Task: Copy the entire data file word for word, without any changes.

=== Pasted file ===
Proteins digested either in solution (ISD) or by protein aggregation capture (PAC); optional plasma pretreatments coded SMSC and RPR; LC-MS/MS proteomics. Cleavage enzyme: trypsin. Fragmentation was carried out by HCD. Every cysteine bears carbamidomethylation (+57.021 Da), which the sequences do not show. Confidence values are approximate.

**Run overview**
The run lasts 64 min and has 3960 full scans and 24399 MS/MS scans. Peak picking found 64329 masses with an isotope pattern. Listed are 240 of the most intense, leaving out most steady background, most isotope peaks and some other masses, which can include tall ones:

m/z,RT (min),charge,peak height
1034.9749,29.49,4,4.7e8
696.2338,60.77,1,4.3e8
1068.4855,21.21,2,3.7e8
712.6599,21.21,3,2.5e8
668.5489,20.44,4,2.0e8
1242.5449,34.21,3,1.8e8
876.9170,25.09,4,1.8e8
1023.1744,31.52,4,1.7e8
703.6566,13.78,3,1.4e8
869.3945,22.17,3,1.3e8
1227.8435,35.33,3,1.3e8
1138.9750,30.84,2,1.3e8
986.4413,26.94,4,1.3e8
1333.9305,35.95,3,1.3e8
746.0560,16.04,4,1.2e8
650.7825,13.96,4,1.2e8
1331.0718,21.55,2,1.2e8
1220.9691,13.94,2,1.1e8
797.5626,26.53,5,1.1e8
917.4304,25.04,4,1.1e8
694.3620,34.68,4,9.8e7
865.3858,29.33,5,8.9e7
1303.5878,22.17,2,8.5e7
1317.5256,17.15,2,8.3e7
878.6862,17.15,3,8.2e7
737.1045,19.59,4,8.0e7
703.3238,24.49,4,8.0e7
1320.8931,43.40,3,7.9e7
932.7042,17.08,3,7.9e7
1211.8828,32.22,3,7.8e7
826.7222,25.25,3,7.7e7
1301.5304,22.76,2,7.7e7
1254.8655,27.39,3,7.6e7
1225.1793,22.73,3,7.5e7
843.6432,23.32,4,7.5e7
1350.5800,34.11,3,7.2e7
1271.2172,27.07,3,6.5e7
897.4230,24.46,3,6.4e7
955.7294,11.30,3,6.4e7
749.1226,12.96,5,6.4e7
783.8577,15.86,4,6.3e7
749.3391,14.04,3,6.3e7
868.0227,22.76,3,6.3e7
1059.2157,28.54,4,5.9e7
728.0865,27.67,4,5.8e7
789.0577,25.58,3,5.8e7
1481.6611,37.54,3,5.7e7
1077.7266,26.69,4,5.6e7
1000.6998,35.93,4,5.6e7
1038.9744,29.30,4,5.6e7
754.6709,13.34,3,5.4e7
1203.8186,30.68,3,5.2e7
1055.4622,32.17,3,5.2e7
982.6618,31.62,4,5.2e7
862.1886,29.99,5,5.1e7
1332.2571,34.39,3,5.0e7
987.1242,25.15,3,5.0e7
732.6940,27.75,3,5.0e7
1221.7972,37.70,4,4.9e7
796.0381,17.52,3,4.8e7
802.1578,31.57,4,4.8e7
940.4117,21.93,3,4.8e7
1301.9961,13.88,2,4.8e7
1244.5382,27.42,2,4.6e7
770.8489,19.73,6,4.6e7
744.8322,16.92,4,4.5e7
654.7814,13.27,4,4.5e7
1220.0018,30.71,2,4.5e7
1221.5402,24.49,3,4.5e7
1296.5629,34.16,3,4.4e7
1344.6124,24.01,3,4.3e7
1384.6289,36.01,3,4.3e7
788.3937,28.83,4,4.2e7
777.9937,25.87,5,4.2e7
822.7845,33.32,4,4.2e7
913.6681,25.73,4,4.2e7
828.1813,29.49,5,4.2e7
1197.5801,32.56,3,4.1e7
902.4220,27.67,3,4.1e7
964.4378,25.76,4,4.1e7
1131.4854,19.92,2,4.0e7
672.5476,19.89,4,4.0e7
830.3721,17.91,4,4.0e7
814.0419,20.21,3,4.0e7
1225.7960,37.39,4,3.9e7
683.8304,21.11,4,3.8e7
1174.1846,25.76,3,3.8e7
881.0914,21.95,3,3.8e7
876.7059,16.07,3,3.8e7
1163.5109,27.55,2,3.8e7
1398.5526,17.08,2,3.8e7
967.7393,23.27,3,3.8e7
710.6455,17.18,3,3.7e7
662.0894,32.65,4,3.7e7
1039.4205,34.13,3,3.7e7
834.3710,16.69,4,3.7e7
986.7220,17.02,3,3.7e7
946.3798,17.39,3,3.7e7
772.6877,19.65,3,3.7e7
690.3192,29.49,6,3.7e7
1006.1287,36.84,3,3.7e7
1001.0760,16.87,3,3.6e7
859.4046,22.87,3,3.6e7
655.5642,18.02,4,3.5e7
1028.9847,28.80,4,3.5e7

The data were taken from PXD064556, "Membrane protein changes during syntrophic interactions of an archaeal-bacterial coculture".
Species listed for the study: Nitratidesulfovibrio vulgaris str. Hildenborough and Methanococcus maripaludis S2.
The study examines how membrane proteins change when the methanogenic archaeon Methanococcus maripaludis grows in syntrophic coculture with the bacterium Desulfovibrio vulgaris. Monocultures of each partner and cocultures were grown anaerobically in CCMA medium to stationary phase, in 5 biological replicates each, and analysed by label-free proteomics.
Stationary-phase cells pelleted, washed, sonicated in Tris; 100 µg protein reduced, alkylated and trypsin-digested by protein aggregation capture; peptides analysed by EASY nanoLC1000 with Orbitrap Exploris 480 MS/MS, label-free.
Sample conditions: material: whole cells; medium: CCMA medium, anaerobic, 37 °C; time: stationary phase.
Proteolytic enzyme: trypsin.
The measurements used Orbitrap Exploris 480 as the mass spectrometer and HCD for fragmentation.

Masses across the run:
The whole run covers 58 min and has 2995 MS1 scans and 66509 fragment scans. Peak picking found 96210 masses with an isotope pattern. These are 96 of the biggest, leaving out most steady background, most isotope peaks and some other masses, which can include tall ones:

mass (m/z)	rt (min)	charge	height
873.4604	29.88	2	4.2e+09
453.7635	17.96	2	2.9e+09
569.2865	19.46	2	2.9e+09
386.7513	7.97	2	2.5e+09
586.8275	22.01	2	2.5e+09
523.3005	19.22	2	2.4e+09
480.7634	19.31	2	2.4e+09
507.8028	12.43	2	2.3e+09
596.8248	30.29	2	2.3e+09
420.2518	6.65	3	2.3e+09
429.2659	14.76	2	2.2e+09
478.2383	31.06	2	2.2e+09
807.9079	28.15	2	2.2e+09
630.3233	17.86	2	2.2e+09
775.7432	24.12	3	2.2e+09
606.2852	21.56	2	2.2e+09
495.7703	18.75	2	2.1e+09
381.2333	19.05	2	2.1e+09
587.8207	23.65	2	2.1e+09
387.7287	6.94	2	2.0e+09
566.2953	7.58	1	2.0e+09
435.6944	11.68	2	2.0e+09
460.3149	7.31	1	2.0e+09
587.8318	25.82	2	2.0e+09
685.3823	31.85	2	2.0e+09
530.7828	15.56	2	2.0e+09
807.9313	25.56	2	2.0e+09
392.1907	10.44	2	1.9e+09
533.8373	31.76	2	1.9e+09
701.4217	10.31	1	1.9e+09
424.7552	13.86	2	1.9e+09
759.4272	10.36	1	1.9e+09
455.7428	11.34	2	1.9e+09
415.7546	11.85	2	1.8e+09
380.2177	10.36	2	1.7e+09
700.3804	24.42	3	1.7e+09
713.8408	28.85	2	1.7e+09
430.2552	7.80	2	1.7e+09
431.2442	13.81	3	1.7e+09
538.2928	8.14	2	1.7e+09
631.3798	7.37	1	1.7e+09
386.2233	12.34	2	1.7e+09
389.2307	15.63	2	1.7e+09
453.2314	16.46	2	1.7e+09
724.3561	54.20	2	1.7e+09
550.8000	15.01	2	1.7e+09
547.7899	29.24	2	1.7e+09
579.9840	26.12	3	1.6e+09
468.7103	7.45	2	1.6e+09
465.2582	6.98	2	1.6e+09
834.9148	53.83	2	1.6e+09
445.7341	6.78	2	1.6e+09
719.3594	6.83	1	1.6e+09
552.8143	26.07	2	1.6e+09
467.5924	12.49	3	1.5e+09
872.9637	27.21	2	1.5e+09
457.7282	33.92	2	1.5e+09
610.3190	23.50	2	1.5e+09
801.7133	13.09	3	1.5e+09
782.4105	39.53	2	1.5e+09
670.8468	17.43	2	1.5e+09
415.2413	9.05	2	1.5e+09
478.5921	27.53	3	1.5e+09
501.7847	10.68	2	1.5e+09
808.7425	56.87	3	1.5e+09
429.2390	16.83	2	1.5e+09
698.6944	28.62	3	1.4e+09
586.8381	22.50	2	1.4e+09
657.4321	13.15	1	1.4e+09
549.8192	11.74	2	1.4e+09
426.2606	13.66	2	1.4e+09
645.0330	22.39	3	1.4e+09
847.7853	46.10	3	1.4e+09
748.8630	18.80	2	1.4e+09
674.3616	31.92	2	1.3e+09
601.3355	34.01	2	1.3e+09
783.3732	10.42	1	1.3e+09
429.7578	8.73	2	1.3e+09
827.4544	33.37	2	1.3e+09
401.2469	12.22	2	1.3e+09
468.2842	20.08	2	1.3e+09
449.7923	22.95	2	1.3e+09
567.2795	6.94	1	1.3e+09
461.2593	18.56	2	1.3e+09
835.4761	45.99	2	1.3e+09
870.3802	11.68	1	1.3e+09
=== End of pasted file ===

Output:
Proteins digested either in solution (ISD) or by protein aggregation capture (PAC); optional plasma pretreatments coded SMSC and RPR; LC-MS/MS proteomics. Cleavage enzyme: trypsin. Fragmentation was carried out by HCD. Every cysteine bears carbamidomethylation (+57.021 Da), which the sequences do not show. Confidence values are approximate.

**Run overview**
The run lasts 64 min and has 3960 full scans and 24399 MS/MS scans. Peak picking found 64329 masses with an isotope pattern. Listed are 240 of the most intense, leaving out most steady background, most isotope peaks and some other masses, which can include tall ones:

m/z,RT (min),charge,peak height
1034.9749,29.49,4,4.7e8
696.2338,60.77,1,4.3e8
1068.4855,21.21,2,3.7e8
712.6599,21.21,3,2.5e8
668.5489,20.44,4,2.0e8
1242.5449,34.21,3,1.8e8
876.9170,25.09,4,1.8e8
1023.1744,31.52,4,1.7e8
703.6566,13.78,3,1.4e8
869.3945,22.17,3,1.3e8
1227.8435,35.33,3,1.3e8
1138.9750,30.84,2,1.3e8
986.4413,26.94,4,1.3e8
1333.9305,35.95,3,1.3e8
746.0560,16.04,4,1.2e8
650.7825,13.96,4,1.2e8
1331.0718,21.55,2,1.2e8
1220.9691,13.94,2,1.1e8
797.5626,26.53,5,1.1e8
917.4304,25.04,4,1.1e8
694.3620,34.68,4,9.8e7
865.3858,29.33,5,8.9e7
1303.5878,22.17,2,8.5e7
1317.5256,17.15,2,8.3e7
878.6862,17.15,3,8.2e7
737.1045,19.59,4,8.0e7
703.3238,24.49,4,8.0e7
1320.8931,43.40,3,7.9e7
932.7042,17.08,3,7.9e7
1211.8828,32.22,3,7.8e7
826.7222,25.25,3,7.7e7
1301.5304,22.76,2,7.7e7
1254.8655,27.39,3,7.6e7
1225.1793,22.73,3,7.5e7
843.6432,23.32,4,7.5e7
1350.5800,34.11,3,7.2e7
1271.2172,27.07,3,6.5e7
897.4230,24.46,3,6.4e7
955.7294,11.30,3,6.4e7
749.1226,12.96,5,6.4e7
783.8577,15.86,4,6.3e7
749.3391,14.04,3,6.3e7
868.0227,22.76,3,6.3e7
1059.2157,28.54,4,5.9e7
728.0865,27.67,4,5.8e7
789.0577,25.58,3,5.8e7
1481.6611,37.54,3,5.7e7
1077.7266,26.69,4,5.6e7
1000.6998,35.93,4,5.6e7
1038.9744,29.30,4,5.6e7
754.6709,13.34,3,5.4e7
1203.8186,30.68,3,5.2e7
1055.4622,32.17,3,5.2e7
982.6618,31.62,4,5.2e7
862.1886,29.99,5,5.1e7
1332.2571,34.39,3,5.0e7
987.1242,25.15,3,5.0e7
732.6940,27.75,3,5.0e7
1221.7972,37.70,4,4.9e7
796.0381,17.52,3,4.8e7
802.1578,31.57,4,4.8e7
940.4117,21.93,3,4.8e7
1301.9961,13.88,2,4.8e7
1244.5382,27.42,2,4.6e7
770.8489,19.73,6,4.6e7
744.8322,16.92,4,4.5e7
654.7814,13.27,4,4.5e7
1220.0018,30.71,2,4.5e7
1221.5402,24.49,3,4.5e7
1296.5629,34.16,3,4.4e7
1344.6124,24.01,3,4.3e7
1384.6289,36.01,3,4.3e7
788.3937,28.83,4,4.2e7
777.9937,25.87,5,4.2e7
822.7845,33.32,4,4.2e7
913.6681,25.73,4,4.2e7
828.1813,29.49,5,4.2e7
1197.5801,32.56,3,4.1e7
902.4220,27.67,3,4.1e7
964.4378,25.76,4,4.1e7
1131.4854,19.92,2,4.0e7
672.5476,19.89,4,4.0e7
830.3721,17.91,4,4.0e7
814.0419,20.21,3,4.0e7
1225.7960,37.39,4,3.9e7
683.8304,21.11,4,3.8e7
1174.1846,25.76,3,3.8e7
881.0914,21.95,3,3.8e7
876.7059,16.07,3,3.8e7
1163.5109,27.55,2,3.8e7
1398.5526,17.08,2,3.8e7
967.7393,23.27,3,3.8e7
710.6455,17.18,3,3.7e7
662.0894,32.65,4,3.7e7
1039.4205,34.13,3,3.7e7
834.3710,16.69,4,3.7e7
986.7220,17.02,3,3.7e7
946.3798,17.39,3,3.7e7
772.6877,19.65,3,3.7e7
690.3192,29.49,6,3.7e7
1006.1287,36.84,3,3.7e7
1001.0760,16.87,3,3.6e7
859.4046,22.87,3,3.6e7
655.5642,18.02,4,3.5e7
1028.9847,28.80,4,3.5e7

The data were taken from PXD064556, "Membrane protein changes during syntrophic interactions of an archaeal-bacterial coculture".
Species listed for the study: Nitratidesulfovibrio vulgaris str. Hildenborough and Methanococcus maripaludis S2.
The study examines how membrane proteins change when the methanogenic archaeon Methanococcus maripaludis grows in syntrophic coculture with the bacterium Desulfovibrio vulgaris. Monocultures of each partner and cocultures were grown anaerobically in CCMA medium to stationary phase, in 5 biological replicates each, and analysed by label-free proteomics.
Stationary-phase cells pelleted, washed, sonicated in Tris; 100 µg protein reduced, alkylated and trypsin-digested by protein aggregation capture; peptides analysed by EASY nanoLC1000 with Orbitrap Exploris 480 MS/MS, label-free.
Sample conditions: material: whole cells; medium: CCMA medium, anaerobic, 37 °C; time: stationary phase.
Proteolytic enzyme: trypsin.
The measurements used Orbitrap Exploris 480 as the mass spectrometer and HCD for fragmentation.

Masses across the run:
The whole run covers 58 min and has 2995 MS1 scans and 66509 fragment scans. Peak picking found 96210 masses with an isotope pattern. These are 96 of the biggest, leaving out most steady background, most isotope peaks and some other masses, which can include tall ones:

mass (m/z)	rt (min)	charge	height
873.4604	29.88	2	4.2e+09
453.7635	17.96	2	2.9e+09
569.2865	19.46	2	2.9e+09
386.7513	7.97	2	2.5e+09
586.8275	22.01	2	2.5e+09
523.3005	19.22	2	2.4e+09
480.7634	19.31	2	2.4e+09
507.8028	12.43	2	2.3e+09
596.8248	30.29	2	2.3e+09
420.2518	6.65	3	2.3e+09
429.2659	14.76	2	2.2e+09
478.2383	31.06	2	2.2e+09
807.9079	28.15	2	2.2e+09
630.3233	17.86	2	2.2e+09
775.7432	24.12	3	2.2e+09
606.2852	21.56	2	2.2e+09
495.7703	18.75	2	2.1e+09
381.2333	19.05	2	2.1e+09
587.8207	23.65	2	2.1e+09
387.7287	6.94	2	2.0e+09
566.2953	7.58	1	2.0e+09
435.6944	11.68	2	2.0e+09
460.3149	7.31	1	2.0e+09
587.8318	25.82	2	2.0e+09
685.3823	31.85	2	2.0e+09
530.7828	15.56	2	2.0e+09
807.9313	25.56	2	2.0e+09
392.1907	10.44	2	1.9e+09
533.8373	31.76	2	1.9e+09
701.4217	10.31	1	1.9e+09
424.7552	13.86	2	1.9e+09
759.4272	10.36	1	1.9e+09
455.7428	11.34	2	1.9e+09
415.7546	11.85	2	1.8e+09
380.2177	10.36	2	1.7e+09
700.3804	24.42	3	1.7e+09
713.8408	28.85	2	1.7e+09
430.2552	7.80	2	1.7e+09
431.2442	13.81	3	1.7e+09
538.2928	8.14	2	1.7e+09
631.3798	7.37	1	1.7e+09
386.2233	12.34	2	1.7e+09
389.2307	15.63	2	1.7e+09
453.2314	16.46	2	1.7e+09
724.3561	54.20	2	1.7e+09
550.8000	15.01	2	1.7e+09
547.7899	29.24	2	1.7e+09
579.9840	26.12	3	1.6e+09
468.7103	7.45	2	1.6e+09
465.2582	6.98	2	1.6e+09
834.9148	53.83	2	1.6e+09
445.7341	6.78	2	1.6e+09
719.3594	6.83	1	1.6e+09
552.8143	26.07	2	1.6e+09
467.5924	12.49	3	1.5e+09
872.9637	27.21	2	1.5e+09
457.7282	33.92	2	1.5e+09
610.3190	23.50	2	1.5e+09
801.7133	13.09	3	1.5e+09
782.4105	39.53	2	1.5e+09
670.8468	17.43	2	1.5e+09
415.2413	9.05	2	1.5e+09
478.5921	27.53	3	1.5e+09
501.7847	10.68	2	1.5e+09
808.7425	56.87	3	1.5e+09
429.2390	16.83	2	1.5e+09
698.6944	28.62	3	1.4e+09
586.8381	22.50	2	1.4e+09
657.4321	13.15	1	1.4e+09
549.8192	11.74	2	1.4e+09
426.2606	13.66	2	1.4e+09
645.0330	22.39	3	1.4e+09
847.7853	46.10	3	1.4e+09
748.8630	18.80	2	1.4e+09
674.3616	31.92	2	1.3e+09
601.3355	34.01	2	1.3e+09
783.3732	10.42	1	1.3e+09
429.7578	8.73	2	1.3e+09
827.4544	33.37	2	1.3e+09
401.2469	12.22	2	1.3e+09
468.2842	20.08	2	1.3e+09
449.7923	22.95	2	1.3e+09
567.2795	6.94	1	1.3e+09
461.2593	18.56	2	1.3e+09
835.4761	45.99	2	1.3e+09
870.3802	11.68	1	1.3e+09